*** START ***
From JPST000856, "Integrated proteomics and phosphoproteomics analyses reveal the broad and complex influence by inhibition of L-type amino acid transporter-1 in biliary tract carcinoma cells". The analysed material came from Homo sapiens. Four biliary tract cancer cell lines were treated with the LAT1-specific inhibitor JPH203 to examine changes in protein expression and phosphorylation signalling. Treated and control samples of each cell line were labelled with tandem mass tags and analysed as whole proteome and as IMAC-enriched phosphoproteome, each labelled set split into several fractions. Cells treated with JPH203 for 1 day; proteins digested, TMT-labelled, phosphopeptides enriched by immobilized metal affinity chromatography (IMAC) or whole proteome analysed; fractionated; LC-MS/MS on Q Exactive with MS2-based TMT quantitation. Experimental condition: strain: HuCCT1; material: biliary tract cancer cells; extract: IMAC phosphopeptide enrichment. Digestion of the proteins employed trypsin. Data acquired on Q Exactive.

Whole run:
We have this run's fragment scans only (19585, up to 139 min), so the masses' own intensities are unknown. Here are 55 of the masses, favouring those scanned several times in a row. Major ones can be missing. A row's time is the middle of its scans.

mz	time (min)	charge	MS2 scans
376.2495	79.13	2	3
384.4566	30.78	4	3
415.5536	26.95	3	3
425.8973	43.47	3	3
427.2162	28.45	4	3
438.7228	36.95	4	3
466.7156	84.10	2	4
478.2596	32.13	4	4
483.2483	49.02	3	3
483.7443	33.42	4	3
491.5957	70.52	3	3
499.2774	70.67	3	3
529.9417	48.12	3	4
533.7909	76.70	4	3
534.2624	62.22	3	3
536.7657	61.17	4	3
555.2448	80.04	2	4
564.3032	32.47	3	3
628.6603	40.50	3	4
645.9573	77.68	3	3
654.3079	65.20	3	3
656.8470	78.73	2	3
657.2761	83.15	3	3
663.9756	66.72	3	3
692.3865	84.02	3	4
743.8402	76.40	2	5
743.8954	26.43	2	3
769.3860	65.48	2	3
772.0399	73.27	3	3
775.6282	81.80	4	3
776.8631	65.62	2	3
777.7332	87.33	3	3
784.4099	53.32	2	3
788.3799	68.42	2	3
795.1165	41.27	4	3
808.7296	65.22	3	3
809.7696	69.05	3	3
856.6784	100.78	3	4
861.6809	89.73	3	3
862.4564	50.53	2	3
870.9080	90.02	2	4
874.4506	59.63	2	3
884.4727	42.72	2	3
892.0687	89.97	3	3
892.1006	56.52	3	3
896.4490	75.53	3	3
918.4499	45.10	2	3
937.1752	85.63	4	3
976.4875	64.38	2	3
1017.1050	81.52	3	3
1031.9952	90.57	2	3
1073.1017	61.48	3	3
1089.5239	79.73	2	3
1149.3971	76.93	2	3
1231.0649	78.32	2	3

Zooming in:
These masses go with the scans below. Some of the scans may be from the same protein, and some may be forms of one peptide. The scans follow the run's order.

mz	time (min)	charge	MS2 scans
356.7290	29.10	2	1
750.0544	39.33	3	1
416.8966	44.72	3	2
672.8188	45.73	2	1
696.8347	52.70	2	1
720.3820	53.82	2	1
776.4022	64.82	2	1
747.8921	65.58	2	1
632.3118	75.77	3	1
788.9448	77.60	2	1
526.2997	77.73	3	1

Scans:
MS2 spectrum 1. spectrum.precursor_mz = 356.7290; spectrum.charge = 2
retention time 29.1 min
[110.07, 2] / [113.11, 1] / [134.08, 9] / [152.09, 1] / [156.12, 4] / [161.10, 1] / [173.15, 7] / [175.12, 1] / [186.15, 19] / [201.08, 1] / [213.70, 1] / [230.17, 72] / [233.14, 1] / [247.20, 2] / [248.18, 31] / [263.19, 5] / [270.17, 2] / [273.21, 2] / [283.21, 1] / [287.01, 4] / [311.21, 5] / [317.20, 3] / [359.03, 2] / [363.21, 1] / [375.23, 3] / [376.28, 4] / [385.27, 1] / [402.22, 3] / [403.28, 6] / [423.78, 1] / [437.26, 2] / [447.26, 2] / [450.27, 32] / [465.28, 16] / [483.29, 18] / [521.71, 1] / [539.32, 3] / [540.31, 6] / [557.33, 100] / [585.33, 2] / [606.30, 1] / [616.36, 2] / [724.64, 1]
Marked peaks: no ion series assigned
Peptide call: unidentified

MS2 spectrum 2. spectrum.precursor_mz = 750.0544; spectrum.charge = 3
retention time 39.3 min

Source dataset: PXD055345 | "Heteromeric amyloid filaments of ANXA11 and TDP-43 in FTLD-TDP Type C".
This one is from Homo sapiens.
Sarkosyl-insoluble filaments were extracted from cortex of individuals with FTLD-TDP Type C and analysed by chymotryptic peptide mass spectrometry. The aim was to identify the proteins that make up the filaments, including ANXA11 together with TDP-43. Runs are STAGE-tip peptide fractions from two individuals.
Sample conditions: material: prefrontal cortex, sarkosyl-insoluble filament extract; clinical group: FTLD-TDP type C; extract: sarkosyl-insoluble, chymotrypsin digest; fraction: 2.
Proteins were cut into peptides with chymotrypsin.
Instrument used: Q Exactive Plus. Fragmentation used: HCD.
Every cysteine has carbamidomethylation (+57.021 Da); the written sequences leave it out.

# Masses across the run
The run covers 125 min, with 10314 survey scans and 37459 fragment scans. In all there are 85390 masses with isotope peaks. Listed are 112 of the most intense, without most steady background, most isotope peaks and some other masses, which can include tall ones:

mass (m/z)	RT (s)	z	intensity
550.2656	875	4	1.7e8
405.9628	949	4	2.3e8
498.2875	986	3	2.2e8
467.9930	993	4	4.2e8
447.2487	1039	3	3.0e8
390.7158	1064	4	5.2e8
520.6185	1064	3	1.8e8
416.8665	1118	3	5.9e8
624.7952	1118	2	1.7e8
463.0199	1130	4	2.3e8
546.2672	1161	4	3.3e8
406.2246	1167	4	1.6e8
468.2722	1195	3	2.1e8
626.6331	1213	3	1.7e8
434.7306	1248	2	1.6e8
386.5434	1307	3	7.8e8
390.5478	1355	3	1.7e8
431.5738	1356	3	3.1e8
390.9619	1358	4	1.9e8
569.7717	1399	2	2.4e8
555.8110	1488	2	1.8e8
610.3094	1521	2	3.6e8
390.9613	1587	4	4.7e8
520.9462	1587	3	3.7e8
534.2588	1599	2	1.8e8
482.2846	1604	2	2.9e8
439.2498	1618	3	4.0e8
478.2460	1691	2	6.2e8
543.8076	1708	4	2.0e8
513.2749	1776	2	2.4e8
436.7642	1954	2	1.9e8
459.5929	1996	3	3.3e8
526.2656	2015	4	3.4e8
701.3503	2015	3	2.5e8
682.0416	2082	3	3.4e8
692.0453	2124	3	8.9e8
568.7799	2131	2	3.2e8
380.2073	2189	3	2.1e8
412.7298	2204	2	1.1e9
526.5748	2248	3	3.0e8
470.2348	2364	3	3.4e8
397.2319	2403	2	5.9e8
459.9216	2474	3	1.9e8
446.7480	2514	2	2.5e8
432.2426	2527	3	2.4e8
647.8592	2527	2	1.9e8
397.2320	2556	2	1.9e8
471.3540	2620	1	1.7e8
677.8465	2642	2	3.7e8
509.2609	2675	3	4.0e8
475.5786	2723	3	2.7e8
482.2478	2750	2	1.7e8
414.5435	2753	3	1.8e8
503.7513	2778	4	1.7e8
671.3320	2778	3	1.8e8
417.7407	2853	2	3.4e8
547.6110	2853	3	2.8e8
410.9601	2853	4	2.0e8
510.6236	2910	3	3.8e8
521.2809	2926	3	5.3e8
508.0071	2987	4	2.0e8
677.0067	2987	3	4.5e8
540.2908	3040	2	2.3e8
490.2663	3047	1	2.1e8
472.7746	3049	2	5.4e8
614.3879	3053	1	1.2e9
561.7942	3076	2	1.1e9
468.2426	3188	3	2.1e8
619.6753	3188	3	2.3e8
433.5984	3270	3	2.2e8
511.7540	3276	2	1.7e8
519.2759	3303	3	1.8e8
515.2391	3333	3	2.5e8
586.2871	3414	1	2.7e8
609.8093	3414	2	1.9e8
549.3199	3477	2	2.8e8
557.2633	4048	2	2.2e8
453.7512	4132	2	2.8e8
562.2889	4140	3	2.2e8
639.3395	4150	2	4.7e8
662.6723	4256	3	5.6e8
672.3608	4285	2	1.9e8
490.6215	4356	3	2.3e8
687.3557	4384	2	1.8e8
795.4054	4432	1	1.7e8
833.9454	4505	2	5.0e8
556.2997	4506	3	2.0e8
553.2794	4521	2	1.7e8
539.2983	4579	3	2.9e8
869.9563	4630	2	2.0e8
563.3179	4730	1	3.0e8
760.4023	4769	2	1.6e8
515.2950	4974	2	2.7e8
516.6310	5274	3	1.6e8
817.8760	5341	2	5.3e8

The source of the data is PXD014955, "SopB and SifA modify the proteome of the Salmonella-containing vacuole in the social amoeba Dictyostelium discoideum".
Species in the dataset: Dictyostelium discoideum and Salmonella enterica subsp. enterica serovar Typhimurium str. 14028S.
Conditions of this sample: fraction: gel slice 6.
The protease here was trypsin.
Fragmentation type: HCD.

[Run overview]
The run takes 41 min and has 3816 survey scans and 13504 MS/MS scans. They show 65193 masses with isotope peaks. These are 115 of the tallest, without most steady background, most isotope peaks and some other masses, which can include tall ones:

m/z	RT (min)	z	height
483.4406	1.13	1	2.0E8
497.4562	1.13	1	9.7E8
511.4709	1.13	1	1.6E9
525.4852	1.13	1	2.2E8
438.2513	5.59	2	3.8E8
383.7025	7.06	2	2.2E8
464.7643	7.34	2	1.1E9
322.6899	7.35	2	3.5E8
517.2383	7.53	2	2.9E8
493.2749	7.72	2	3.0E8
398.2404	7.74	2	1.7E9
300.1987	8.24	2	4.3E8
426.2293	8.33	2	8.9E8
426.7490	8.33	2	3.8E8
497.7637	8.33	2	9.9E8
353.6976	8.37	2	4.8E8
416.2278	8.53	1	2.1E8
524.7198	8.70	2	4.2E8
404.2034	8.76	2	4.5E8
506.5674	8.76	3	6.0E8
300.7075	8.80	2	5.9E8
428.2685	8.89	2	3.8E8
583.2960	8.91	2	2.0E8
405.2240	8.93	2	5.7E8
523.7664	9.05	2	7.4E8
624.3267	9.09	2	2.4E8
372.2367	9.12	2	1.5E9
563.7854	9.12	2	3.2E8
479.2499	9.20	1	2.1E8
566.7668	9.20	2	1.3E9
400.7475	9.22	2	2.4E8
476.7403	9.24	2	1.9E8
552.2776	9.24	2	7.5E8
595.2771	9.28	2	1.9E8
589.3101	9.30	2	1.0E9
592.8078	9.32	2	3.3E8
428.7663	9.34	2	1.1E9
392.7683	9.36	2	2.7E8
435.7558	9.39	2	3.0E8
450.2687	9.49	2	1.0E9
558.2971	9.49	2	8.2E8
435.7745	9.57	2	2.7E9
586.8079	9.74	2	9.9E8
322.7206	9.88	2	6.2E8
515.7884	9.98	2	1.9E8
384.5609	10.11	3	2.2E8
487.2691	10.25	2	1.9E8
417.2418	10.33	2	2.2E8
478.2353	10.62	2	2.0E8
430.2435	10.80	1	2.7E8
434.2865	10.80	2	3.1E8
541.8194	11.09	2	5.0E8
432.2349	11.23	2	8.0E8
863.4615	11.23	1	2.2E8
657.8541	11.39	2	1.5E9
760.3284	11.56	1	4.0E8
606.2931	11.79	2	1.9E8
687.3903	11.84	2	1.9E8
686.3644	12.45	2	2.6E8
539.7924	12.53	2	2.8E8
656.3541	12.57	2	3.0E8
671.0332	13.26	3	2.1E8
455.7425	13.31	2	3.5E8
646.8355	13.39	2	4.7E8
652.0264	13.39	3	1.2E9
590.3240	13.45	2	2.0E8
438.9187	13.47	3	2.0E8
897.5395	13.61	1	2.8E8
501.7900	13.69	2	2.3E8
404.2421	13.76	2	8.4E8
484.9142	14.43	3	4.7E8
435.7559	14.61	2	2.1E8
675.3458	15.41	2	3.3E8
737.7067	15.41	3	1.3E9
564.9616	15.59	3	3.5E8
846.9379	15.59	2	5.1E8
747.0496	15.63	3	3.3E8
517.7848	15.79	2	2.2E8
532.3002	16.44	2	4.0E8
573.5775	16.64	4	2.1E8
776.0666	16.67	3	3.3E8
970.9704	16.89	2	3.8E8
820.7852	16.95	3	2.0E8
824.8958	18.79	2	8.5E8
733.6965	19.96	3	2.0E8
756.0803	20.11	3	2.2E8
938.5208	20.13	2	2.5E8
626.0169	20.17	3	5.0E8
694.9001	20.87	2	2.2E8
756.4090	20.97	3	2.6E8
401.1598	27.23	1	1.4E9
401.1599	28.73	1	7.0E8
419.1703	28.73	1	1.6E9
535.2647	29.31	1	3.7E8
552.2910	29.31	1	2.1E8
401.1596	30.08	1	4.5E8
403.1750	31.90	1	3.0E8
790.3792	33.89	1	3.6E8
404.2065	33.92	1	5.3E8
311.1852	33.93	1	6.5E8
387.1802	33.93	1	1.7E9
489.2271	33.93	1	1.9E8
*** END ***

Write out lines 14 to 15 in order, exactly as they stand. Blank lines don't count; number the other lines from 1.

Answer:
483.7443	33.42	4	3
491.5957	70.52	3	3